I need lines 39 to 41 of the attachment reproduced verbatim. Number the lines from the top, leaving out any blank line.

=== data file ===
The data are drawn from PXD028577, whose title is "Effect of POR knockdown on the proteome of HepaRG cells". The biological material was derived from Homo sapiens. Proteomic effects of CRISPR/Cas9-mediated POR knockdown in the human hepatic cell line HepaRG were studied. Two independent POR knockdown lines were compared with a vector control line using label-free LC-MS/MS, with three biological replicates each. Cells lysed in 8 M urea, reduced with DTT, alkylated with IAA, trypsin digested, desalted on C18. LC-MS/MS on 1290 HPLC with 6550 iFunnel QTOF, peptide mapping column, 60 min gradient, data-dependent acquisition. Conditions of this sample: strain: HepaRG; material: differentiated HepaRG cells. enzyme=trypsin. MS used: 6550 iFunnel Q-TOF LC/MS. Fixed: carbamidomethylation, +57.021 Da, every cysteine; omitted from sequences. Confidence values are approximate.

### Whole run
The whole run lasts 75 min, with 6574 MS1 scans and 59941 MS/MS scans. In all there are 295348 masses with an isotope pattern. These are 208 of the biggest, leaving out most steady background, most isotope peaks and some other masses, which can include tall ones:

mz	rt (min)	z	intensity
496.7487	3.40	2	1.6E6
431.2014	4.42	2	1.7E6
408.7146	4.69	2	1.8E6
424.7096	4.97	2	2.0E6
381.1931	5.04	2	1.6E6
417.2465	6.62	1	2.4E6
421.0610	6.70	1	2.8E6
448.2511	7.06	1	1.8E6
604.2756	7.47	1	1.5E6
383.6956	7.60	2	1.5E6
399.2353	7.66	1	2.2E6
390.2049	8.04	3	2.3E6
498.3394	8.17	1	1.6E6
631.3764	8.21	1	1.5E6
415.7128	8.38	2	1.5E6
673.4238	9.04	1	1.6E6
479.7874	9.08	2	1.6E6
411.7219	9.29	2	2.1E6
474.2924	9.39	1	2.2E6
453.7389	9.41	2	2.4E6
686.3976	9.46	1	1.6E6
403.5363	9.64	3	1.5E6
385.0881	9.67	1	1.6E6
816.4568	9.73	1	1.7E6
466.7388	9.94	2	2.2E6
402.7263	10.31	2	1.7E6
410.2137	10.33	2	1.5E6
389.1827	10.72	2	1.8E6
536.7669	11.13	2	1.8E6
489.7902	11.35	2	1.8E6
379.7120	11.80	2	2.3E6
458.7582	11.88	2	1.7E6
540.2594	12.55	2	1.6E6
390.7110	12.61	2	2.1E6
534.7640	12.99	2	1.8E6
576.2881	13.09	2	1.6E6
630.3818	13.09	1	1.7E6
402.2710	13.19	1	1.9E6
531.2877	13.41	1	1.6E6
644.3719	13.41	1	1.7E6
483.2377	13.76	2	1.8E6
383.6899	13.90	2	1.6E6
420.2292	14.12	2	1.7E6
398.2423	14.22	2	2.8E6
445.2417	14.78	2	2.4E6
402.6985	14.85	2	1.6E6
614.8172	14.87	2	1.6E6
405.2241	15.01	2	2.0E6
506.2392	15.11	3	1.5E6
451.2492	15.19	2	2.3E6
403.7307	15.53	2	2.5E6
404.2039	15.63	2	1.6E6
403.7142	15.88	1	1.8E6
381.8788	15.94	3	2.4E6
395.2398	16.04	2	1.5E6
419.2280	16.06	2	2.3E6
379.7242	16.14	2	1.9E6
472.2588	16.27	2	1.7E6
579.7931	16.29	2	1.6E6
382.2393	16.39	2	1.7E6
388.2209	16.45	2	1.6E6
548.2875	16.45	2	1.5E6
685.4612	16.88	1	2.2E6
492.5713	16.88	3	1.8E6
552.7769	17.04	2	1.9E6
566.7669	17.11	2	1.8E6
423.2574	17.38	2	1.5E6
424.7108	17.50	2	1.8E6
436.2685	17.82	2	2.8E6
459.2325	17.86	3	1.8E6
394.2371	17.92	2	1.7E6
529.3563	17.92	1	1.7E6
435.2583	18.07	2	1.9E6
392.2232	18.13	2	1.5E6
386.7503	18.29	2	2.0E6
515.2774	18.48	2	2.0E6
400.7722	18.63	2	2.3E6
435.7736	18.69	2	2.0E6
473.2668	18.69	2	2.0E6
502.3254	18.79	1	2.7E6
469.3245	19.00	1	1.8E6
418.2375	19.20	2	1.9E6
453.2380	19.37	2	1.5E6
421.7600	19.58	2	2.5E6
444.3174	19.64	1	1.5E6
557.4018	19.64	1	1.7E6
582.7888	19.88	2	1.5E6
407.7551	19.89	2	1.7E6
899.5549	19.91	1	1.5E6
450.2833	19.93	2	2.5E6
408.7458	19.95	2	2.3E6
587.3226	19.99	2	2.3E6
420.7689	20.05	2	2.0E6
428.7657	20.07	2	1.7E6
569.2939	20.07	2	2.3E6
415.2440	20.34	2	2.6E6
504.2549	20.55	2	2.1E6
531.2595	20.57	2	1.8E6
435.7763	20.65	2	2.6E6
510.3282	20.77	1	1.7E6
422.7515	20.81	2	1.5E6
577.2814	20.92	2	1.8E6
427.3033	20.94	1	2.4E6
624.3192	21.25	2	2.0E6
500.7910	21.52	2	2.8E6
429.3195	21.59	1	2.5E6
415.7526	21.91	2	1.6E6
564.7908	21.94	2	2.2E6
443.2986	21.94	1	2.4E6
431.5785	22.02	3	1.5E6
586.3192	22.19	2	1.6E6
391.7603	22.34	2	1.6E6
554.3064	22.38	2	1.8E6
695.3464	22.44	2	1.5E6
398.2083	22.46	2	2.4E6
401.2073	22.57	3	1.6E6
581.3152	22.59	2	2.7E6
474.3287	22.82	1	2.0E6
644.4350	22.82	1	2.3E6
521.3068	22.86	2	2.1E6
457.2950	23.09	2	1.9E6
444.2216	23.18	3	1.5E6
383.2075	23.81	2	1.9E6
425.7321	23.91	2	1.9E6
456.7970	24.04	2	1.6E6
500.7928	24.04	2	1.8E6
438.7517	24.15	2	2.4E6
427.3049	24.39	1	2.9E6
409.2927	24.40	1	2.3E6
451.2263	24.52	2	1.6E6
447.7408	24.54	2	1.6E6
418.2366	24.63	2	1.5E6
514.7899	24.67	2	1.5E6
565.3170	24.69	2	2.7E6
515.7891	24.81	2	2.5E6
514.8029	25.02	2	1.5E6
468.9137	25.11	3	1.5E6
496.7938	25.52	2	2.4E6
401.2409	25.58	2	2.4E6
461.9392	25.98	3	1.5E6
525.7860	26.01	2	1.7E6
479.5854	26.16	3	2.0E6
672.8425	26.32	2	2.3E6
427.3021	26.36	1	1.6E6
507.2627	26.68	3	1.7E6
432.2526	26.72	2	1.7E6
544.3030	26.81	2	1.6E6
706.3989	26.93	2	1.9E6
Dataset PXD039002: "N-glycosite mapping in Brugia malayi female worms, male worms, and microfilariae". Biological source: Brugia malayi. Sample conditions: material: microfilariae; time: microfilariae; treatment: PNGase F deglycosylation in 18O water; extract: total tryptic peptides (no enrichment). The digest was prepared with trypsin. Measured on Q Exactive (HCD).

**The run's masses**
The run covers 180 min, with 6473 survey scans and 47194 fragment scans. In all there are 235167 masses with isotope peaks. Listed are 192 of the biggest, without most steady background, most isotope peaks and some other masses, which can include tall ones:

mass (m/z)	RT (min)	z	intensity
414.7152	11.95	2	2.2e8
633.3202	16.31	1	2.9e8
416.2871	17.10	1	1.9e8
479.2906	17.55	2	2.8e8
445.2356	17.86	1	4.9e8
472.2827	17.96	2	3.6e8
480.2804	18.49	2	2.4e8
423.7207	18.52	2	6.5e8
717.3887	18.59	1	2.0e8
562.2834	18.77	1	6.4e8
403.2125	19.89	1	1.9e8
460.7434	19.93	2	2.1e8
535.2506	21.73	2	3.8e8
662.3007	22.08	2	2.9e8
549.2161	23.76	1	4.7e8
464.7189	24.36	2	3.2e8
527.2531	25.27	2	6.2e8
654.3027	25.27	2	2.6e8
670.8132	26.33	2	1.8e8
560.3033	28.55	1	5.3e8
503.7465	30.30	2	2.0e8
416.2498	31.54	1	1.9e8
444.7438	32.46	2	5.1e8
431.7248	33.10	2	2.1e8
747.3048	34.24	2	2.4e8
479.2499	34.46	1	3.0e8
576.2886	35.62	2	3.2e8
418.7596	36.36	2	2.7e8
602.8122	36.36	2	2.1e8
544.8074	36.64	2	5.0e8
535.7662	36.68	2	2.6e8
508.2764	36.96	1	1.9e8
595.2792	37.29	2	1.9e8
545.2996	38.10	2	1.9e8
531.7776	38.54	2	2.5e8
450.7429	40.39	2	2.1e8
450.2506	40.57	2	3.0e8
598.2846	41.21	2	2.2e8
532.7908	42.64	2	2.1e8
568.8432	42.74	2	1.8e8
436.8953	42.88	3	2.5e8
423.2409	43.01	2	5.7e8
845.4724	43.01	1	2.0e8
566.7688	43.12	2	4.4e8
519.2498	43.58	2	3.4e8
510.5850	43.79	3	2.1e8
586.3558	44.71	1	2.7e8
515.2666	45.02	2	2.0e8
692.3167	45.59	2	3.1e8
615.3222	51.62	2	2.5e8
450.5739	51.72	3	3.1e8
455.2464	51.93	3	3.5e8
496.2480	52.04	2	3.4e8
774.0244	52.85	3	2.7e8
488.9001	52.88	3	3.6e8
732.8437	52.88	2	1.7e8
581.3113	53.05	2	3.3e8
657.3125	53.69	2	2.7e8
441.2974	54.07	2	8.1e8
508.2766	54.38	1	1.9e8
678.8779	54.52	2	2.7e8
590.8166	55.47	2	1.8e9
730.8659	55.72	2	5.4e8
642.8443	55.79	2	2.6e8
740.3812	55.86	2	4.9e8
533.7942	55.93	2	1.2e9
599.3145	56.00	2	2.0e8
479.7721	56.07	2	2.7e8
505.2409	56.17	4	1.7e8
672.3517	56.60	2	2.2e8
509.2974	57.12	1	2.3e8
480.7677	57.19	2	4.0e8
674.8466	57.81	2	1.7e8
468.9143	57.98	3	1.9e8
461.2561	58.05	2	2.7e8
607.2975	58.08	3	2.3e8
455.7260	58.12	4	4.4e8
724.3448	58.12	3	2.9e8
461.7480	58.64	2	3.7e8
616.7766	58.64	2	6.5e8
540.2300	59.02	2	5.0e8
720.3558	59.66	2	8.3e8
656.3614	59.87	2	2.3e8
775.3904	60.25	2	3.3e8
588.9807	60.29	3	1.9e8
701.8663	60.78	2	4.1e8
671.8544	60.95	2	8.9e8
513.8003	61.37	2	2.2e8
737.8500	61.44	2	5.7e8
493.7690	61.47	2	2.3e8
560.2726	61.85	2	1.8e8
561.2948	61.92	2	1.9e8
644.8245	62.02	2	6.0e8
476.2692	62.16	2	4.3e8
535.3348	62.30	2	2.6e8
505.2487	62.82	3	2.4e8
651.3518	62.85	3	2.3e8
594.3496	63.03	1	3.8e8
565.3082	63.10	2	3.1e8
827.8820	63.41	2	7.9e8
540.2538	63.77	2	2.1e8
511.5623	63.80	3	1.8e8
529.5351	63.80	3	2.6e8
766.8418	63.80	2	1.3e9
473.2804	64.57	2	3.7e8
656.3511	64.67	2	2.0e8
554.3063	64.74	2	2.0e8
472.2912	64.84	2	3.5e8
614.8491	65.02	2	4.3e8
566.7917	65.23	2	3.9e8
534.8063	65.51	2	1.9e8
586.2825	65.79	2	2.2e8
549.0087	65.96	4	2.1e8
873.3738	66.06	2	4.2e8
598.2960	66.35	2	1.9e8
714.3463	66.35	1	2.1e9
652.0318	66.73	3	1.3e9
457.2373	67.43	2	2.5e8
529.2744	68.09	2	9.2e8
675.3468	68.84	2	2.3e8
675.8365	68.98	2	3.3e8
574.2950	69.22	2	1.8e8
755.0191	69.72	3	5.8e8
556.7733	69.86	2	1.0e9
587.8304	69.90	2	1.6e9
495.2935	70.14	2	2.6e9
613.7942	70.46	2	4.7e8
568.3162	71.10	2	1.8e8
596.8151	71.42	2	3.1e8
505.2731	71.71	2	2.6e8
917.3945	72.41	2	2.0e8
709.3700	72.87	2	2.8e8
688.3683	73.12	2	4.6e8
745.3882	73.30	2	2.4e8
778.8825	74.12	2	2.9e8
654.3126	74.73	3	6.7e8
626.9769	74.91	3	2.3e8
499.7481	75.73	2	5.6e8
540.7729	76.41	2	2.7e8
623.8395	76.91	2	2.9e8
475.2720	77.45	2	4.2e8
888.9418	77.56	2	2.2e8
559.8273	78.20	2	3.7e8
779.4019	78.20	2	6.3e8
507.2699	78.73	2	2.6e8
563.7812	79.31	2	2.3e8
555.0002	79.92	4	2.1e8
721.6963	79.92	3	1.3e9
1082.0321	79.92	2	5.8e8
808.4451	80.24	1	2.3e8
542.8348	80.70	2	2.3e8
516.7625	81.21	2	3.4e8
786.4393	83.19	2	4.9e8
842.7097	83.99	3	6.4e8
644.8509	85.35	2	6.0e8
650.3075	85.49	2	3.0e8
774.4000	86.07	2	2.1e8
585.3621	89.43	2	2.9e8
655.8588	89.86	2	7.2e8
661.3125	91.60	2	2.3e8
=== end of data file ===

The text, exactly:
534.7640	12.99	2	1.8E6
576.2881	13.09	2	1.6E6
630.3818	13.09	1	1.7E6